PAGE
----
From the Right



The NBA vs Enes Freedom, Remains Silent on Torture in China!

John Stossel on

Teenage basketball star Enes Kanter was shocked when his teammate criticized President Barack Obama on Facebook. "Dude, what are you doing?" he exclaimed. He feared his teammate would be jailed. Kanter is from Turkey, where, as Kanter explains in my new video, people who criticize the president do go to jail. His teammates laughed at him. "They were explaining to me about freedom of speech, freedom of religion, expression, freedom of protest." That inspired him.

When Turkey's president shut down news outlets, Kanter decided, "I'm going to say something about it." He tweeted, wrote op-eds, gave interviews. Turkey's authoritarian rulers retaliated. They jailed his father. "They wanted to set an example, this is what happens if you talk against the Turkish government." The NBA supported his protest. "(NBA commissioner) Adam Silver texted me twice and said, 'Whatever you need, we are here for you. Keep doing what you're doing.'"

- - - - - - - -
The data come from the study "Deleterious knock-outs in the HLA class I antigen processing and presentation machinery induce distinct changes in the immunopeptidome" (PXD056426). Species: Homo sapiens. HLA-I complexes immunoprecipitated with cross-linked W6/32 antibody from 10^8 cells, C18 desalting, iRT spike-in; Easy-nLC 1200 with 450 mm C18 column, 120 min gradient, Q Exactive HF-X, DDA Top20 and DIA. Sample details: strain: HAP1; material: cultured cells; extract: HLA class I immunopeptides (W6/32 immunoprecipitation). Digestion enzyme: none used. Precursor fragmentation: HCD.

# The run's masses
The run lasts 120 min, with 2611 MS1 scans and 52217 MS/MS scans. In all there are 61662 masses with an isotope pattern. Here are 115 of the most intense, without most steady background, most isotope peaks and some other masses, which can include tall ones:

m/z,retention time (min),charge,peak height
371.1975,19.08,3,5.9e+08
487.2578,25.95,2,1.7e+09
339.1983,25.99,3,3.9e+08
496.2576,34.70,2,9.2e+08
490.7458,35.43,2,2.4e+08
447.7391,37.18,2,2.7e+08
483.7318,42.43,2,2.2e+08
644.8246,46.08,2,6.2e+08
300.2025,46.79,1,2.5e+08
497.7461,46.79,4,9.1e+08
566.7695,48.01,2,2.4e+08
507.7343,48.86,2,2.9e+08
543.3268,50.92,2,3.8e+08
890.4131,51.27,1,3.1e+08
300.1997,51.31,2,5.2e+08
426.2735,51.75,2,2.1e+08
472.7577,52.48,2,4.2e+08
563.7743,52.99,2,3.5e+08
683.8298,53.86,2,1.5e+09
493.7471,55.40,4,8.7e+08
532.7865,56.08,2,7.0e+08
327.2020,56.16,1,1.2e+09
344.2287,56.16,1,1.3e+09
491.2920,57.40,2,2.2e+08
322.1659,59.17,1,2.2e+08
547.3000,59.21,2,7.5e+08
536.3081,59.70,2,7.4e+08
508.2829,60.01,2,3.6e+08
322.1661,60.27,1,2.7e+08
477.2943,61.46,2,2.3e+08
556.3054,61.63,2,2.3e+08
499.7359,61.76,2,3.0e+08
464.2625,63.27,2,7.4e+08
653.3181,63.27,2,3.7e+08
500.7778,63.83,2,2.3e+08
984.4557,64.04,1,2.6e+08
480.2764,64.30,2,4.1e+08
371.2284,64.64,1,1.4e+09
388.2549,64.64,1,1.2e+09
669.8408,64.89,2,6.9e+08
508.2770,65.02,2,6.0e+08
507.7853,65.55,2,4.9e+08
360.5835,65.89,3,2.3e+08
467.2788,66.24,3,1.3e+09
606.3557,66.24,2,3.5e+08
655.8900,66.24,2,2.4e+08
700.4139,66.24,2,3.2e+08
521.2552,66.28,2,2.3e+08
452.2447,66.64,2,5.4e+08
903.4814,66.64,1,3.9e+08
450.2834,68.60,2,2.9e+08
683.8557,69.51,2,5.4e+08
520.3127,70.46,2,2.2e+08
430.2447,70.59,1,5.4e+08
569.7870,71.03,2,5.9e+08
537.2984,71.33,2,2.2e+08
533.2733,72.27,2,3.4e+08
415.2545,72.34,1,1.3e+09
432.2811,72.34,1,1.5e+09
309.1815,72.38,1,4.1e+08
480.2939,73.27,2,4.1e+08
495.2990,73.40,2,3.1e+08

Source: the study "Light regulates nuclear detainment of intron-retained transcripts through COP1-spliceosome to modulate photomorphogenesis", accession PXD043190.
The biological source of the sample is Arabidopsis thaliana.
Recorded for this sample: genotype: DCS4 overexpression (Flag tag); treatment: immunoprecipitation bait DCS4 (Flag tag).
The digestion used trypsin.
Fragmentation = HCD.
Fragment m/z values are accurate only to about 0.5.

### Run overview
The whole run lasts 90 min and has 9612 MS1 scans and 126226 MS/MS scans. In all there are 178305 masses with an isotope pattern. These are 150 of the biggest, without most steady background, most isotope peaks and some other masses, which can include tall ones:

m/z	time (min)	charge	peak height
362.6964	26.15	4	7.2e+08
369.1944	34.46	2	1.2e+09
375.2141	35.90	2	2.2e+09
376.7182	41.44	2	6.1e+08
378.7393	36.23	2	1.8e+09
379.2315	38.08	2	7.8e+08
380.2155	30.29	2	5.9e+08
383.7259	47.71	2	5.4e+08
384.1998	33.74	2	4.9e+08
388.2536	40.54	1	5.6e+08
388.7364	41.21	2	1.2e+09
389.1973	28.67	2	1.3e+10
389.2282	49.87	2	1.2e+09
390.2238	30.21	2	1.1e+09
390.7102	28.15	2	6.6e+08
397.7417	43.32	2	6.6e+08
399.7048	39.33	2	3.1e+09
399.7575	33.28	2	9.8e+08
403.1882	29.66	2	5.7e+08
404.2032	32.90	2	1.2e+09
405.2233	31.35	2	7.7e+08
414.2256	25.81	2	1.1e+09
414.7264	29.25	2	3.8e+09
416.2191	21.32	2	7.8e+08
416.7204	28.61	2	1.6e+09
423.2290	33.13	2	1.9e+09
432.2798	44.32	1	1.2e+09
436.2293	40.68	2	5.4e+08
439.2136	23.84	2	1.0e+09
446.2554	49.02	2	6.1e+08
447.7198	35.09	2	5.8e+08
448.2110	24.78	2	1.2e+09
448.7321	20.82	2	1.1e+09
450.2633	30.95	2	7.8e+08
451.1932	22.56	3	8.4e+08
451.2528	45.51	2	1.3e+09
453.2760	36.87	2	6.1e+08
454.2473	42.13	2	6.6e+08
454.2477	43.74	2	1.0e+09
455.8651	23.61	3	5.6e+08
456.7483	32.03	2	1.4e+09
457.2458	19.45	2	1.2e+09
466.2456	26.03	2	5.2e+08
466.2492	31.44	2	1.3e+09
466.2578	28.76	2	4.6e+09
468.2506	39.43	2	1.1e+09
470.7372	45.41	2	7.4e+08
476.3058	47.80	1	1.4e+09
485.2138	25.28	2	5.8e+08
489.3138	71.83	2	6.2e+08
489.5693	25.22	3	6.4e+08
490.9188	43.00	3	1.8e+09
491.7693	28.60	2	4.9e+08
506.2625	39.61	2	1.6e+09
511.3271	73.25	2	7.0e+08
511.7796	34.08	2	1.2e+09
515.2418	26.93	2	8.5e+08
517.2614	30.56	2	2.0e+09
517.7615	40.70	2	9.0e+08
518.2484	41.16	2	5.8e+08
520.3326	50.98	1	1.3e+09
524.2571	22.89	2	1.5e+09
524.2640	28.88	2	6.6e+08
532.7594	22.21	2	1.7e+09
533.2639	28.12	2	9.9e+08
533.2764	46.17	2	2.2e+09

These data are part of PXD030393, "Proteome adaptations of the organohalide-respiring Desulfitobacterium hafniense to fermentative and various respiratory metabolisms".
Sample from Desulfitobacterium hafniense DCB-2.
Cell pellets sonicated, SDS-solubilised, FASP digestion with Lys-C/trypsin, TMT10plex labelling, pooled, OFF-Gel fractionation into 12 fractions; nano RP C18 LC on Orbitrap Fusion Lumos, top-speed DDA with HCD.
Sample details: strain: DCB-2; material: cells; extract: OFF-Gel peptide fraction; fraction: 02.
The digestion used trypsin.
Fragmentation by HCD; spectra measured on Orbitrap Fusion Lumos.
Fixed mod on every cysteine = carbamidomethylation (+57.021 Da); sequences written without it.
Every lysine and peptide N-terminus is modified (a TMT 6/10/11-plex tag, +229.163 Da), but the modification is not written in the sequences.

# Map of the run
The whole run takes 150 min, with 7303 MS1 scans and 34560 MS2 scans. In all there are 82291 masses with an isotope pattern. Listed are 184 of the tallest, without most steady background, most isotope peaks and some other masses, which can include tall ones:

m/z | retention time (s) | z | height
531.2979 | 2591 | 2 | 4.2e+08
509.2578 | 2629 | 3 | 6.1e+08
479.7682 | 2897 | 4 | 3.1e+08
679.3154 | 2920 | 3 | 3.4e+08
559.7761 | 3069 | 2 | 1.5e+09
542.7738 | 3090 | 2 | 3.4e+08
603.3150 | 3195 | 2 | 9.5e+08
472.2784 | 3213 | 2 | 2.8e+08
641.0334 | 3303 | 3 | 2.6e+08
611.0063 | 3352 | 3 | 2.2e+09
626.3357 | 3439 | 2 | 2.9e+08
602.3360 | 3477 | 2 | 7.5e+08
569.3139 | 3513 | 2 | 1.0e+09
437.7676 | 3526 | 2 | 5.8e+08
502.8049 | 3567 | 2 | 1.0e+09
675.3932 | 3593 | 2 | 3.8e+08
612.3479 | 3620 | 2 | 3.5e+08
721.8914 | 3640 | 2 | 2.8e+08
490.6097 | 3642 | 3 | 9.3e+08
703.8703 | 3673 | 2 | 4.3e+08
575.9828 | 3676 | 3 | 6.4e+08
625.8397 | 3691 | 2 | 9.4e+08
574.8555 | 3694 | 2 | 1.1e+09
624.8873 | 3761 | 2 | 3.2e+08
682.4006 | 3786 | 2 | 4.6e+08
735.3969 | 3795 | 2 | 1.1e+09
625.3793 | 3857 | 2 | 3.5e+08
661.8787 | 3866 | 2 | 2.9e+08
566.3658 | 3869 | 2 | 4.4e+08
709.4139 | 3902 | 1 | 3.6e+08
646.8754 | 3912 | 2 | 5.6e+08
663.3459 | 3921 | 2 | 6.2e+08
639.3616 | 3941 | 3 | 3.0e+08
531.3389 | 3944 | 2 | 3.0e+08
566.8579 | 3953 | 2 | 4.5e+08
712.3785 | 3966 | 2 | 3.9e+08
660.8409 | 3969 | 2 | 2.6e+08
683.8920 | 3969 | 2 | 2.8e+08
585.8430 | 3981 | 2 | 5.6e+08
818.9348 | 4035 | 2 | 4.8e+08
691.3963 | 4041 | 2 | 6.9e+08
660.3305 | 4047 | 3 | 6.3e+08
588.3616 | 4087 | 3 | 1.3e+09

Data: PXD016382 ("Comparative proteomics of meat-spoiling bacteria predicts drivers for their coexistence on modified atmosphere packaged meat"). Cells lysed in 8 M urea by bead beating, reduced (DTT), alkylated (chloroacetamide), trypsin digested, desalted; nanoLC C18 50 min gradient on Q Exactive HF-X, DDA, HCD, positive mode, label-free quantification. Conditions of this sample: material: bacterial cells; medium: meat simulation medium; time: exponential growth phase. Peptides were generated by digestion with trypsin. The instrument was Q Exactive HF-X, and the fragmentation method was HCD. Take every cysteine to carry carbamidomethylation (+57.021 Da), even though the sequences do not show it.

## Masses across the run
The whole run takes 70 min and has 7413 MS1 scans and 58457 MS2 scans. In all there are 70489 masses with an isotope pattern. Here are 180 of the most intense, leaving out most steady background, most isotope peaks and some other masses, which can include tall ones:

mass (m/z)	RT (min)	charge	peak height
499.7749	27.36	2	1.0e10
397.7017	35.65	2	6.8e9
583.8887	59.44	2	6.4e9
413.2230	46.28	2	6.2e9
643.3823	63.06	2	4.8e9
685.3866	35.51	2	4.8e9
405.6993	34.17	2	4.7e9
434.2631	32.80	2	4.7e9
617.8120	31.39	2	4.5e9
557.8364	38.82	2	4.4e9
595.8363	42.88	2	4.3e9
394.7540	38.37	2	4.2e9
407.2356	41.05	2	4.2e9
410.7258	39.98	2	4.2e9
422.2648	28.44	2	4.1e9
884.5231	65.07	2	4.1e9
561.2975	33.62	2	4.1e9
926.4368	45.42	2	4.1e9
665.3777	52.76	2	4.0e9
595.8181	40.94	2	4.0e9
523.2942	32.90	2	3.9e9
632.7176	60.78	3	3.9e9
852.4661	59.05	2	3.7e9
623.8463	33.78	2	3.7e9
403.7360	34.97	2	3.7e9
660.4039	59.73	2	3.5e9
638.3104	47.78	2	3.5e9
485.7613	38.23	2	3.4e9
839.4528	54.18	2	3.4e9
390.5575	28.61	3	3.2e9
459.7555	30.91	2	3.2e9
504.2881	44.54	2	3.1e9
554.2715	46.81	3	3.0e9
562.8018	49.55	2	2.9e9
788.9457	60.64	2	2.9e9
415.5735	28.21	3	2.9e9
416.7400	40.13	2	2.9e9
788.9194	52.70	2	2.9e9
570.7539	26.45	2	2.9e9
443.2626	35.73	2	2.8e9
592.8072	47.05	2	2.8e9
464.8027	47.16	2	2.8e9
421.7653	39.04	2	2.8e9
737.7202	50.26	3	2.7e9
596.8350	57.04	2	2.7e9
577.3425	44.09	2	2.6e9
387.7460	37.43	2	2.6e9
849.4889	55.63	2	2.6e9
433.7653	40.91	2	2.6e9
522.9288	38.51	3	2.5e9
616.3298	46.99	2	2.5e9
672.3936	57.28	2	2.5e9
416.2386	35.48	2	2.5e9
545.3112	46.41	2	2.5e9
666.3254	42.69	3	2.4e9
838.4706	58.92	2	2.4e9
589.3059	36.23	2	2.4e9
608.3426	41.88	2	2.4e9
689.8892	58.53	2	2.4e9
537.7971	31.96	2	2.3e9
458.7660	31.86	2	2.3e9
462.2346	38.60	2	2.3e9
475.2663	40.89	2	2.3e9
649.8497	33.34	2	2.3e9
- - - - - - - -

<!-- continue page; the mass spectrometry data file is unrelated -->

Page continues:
But then he criticized China. Slightly. He wrote, "Free Tibet" on his basketball shoes. "There's no rule against it," he says. Other players put "Black Lives Matter" and "I Can't Breathe" on their shoes. Criticizing America is encouraged by the NBA. But "Free Tibet" on a shoe was too much. Celtics officials told him to take them off.

He refused. "I was like, I'm not taking them off because it's literally freedom of speech."

Actually, it's not. America's freedom of speech applies to government. The NBA can legally censor an employee who might cost them money. They did exactly that to Kanter. He didn't get to play.

It's clear what the NBA feared. Just minutes after Kanter tweeted a photo of his shoes, China TV banned coverage of Celtics games. But just temporarily.


The Celtics traded Kanter to the Houston Rockets. The Rockets waived him. He's received no offers from other teams. "I could've played another six years," he says. He won't.

Some sports organizations defend their athletes against China's oppressive rules. When women's tennis player Peng Shuai accused a Chinese government official of sexual assault and then disappeared for a few days, the Women's Tennis Association said they would support her even if they lost money. The NBA won't.

They could stand up for the right of one player to speak, to peacefully criticize cruelty. It's reported that the NBA gets 10% of its income from China. The NBA makes billions. They can't risk 10%?

The NBA's games are extremely popular in China. Chinese leaders probably would have resumed TV coverage. It's not in their interest to ban NBA games forever.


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John Branch Kirk Walters Mike Peters Lisa Benson Peter Kuper Joey Weatherford